State Senate votes for Liljenquist over Hatch
It would have meant much more 99 years ago when legislatures still elected U.S. senators instead of voters, but Dan Liljenquist defeated Sen. Orrin Hatch in a poll of state senators about whom they prefer in Utah's U.S. Senate race.
Liljenquist received 11 votes, Hatch had seven, Democrat Pete Ashdown received two and six senators chose not to participate. Three others never responded, according to results released Wednesday.
The secret-ballot poll was required by SR1, passed this year by Sen. Casey Anderson, R-Cedar City. He said such polls will restore some connection between state and federal senators, which he said has largely disappeared since the 17th Amendment was ratified 99 years ago to allow direct election of senators by voters.
"I'm not surprised at the results. Thirteen senators have publicly endorsed me," said Liljenquist, who resigned from the state Senate to challenge Hatch. "It's important to show that I have a good relationship with senators, that I will continue to work the Legislature."
"I don't think it means much," said Dave Hansen, Hatch's campaign manager. "Dan Liljenquist said he had support of all senators at one time, and this shows that isn't true."
"I never said that," Liljenquist said. "I said a majority of Republican senators support me, and they do."
Hansen also complained that the poll was by secret ballot. "They vote publicly on everything else. Why not this?"
Emails obtained by The Salt Lake Tribune through an open records law request show attorneys worried for a time that the way the balloting was handled may have made emails casting the votes subject to the Government Records Access and Management Act.
Emails show that the Legislative Auditor General's Office warned senators that if they voted via email instead of by phone or post, "there is a possibility that your response could be subject to a GRAMA request," so "you may want to delete the message after you send it."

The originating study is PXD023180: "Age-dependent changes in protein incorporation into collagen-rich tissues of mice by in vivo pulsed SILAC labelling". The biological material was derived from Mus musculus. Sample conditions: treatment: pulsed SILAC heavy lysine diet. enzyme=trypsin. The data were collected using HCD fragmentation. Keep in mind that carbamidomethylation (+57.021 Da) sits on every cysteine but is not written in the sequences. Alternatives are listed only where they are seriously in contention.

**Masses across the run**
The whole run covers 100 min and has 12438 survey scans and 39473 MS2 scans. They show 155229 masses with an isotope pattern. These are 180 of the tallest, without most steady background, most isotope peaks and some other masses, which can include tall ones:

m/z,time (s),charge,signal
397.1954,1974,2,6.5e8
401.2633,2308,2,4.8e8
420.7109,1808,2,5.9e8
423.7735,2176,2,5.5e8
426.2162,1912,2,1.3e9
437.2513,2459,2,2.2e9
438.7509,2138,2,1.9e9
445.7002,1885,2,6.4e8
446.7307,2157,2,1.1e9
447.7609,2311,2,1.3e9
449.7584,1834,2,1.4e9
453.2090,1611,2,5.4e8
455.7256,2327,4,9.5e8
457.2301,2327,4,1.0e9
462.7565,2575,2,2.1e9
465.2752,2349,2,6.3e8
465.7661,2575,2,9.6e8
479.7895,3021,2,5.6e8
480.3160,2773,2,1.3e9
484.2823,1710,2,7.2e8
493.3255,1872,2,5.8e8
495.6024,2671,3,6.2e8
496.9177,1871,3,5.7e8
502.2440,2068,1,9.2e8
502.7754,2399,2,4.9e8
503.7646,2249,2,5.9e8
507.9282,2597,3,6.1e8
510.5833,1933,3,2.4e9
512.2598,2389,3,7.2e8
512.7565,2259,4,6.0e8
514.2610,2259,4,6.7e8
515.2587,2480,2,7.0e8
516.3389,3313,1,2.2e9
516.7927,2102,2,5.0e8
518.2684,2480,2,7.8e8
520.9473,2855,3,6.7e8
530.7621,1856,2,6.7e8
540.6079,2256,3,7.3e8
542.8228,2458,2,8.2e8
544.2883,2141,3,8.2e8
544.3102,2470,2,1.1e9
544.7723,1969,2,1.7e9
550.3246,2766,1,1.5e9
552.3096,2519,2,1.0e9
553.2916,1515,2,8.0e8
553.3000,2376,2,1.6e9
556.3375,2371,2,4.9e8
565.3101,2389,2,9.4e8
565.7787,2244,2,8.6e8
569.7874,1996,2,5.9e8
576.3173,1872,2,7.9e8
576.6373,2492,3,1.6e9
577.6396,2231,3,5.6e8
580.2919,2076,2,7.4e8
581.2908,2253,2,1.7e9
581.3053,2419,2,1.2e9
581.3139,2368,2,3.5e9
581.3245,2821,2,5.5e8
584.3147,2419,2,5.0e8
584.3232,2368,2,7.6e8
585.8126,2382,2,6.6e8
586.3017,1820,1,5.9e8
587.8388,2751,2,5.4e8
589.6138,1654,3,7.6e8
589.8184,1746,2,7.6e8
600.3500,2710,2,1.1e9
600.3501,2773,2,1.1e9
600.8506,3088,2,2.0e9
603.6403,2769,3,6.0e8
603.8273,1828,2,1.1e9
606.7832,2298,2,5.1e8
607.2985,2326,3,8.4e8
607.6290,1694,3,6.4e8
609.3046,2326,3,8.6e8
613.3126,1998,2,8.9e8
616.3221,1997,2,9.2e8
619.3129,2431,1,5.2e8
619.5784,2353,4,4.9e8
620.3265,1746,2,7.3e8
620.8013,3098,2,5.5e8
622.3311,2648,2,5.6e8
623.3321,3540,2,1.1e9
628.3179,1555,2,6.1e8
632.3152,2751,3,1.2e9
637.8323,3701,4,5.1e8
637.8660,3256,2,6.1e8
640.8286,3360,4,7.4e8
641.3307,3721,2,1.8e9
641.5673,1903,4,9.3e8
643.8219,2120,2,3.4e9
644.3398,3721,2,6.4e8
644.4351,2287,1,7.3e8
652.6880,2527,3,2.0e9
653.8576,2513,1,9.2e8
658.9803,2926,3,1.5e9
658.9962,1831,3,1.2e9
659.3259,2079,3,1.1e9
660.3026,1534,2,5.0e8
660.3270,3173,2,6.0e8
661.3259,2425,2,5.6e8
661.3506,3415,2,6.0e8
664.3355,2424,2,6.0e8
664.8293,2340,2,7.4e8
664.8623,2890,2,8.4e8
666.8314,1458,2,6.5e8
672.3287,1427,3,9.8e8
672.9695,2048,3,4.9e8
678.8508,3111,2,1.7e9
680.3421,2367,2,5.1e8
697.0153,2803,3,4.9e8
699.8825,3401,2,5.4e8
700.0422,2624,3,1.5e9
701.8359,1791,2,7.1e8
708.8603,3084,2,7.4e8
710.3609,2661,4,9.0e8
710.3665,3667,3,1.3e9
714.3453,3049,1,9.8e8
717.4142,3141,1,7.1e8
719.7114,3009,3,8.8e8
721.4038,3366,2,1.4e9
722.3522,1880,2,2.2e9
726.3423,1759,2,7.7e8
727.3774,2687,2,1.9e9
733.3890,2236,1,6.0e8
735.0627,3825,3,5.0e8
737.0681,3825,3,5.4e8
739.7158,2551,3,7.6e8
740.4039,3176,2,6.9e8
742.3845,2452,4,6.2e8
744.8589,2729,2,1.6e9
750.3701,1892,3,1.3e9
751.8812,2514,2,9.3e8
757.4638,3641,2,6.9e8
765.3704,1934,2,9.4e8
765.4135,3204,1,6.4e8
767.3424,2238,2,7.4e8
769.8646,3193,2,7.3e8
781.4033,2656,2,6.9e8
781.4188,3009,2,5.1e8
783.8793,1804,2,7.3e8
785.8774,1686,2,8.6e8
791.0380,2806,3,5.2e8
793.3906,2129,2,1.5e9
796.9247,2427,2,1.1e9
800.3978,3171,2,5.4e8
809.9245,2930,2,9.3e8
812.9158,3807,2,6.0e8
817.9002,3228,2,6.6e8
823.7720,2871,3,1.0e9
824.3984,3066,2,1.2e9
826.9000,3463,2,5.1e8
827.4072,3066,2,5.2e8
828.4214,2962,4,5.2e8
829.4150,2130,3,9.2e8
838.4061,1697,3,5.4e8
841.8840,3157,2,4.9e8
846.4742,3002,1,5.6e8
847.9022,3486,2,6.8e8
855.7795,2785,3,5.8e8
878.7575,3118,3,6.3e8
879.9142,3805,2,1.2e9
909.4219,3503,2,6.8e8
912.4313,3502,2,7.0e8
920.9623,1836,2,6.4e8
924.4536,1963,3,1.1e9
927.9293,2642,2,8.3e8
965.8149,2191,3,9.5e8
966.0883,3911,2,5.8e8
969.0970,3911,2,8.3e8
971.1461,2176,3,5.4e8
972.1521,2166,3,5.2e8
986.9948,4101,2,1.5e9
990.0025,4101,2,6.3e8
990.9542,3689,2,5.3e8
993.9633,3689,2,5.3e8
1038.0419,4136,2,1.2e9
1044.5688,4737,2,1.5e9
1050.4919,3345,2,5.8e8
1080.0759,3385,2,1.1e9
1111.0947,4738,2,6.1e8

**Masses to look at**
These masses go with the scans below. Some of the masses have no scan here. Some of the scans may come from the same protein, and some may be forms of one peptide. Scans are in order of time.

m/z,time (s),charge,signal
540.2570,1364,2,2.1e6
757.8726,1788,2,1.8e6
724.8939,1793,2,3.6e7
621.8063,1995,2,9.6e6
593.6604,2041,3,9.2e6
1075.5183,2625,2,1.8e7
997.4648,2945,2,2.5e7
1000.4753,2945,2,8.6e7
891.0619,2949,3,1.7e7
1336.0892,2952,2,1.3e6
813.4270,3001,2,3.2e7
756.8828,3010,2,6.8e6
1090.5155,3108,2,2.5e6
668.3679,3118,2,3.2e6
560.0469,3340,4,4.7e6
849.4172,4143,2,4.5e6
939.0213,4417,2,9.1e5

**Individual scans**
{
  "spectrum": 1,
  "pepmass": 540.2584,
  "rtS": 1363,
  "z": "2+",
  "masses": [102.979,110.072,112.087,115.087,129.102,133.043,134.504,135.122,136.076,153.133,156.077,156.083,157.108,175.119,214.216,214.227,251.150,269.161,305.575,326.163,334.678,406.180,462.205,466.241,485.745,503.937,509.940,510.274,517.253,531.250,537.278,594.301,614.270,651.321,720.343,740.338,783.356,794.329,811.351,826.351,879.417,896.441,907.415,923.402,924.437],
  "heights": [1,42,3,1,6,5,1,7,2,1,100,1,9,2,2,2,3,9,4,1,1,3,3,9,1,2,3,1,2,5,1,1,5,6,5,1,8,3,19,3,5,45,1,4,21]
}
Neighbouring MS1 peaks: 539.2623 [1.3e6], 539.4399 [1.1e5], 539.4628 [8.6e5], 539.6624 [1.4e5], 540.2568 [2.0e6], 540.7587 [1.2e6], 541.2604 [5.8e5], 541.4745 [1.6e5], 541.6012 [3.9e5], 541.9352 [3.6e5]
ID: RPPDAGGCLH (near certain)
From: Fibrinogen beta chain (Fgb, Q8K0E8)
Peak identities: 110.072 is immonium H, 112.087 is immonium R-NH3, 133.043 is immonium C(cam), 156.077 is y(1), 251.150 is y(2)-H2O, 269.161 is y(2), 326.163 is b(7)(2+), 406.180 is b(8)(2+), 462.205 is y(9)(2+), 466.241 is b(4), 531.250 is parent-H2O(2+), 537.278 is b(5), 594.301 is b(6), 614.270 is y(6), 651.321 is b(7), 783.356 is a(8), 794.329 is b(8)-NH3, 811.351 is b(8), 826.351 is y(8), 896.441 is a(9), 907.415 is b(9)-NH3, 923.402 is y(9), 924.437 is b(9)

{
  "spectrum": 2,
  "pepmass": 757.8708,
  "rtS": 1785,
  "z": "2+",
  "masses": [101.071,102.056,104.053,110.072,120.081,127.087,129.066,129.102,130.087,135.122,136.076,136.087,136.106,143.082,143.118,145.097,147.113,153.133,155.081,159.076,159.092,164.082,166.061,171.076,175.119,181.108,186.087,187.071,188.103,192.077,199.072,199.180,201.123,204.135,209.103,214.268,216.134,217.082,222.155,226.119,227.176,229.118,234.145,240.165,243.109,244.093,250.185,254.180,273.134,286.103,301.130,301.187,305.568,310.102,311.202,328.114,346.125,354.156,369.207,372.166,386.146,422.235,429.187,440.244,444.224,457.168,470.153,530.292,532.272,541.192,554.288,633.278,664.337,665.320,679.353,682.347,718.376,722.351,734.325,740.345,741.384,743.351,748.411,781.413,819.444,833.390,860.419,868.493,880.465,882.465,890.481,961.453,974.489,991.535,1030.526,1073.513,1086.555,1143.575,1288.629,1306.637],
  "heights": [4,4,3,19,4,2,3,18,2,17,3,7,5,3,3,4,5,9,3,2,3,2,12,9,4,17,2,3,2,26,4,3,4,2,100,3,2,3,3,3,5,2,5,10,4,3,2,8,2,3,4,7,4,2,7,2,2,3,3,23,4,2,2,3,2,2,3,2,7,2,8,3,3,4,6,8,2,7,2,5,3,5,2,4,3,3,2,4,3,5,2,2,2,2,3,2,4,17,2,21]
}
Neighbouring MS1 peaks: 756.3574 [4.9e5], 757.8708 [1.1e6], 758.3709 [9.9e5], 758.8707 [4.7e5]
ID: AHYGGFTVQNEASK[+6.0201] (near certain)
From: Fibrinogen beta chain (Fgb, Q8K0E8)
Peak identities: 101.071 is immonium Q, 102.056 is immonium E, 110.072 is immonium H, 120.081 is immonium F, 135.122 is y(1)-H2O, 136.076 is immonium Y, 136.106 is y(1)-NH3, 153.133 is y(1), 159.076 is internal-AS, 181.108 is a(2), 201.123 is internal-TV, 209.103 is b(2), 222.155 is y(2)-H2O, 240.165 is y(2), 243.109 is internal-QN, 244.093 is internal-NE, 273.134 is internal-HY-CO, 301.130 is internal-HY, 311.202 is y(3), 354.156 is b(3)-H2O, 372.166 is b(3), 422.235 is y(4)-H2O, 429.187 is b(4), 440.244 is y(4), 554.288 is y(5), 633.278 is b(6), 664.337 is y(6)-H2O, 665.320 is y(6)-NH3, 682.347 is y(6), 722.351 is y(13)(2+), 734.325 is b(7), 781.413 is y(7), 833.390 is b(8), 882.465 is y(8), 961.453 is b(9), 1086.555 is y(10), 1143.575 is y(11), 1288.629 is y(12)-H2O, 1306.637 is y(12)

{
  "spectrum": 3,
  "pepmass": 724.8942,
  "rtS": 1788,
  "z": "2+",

When the Price Sun Advocate newspaper filed a GRAMA request for ballots during the election period, the Legislative Auditor General's Office sent another email warning to nine senators who had already responded by email about that. It said the state would delete emails after the ballot was printed, and again encouraged senders to erase emails they sent.
Legislative Auditor General John Schaff said Thursday that the resolution that ordered the poll said it should be by secret ballot, so his office conducted it in such a way that even his staff does not know how most individual senators voted.
He said they put a control number on each ballot emailed to senators. That way, they would know if a ballot sent to them came from a senator, and it would not allow voting more than once. He said staffers did know a few votes by senators who phoned them in, and it had them certify that it was OK with them.
He said because the poll was ordered to be by secret ballot and because his office generally cannot connect votes to individuals, it would deny GRAMA requests for ballots and emails that sent them filed by the Sun Advocate and others.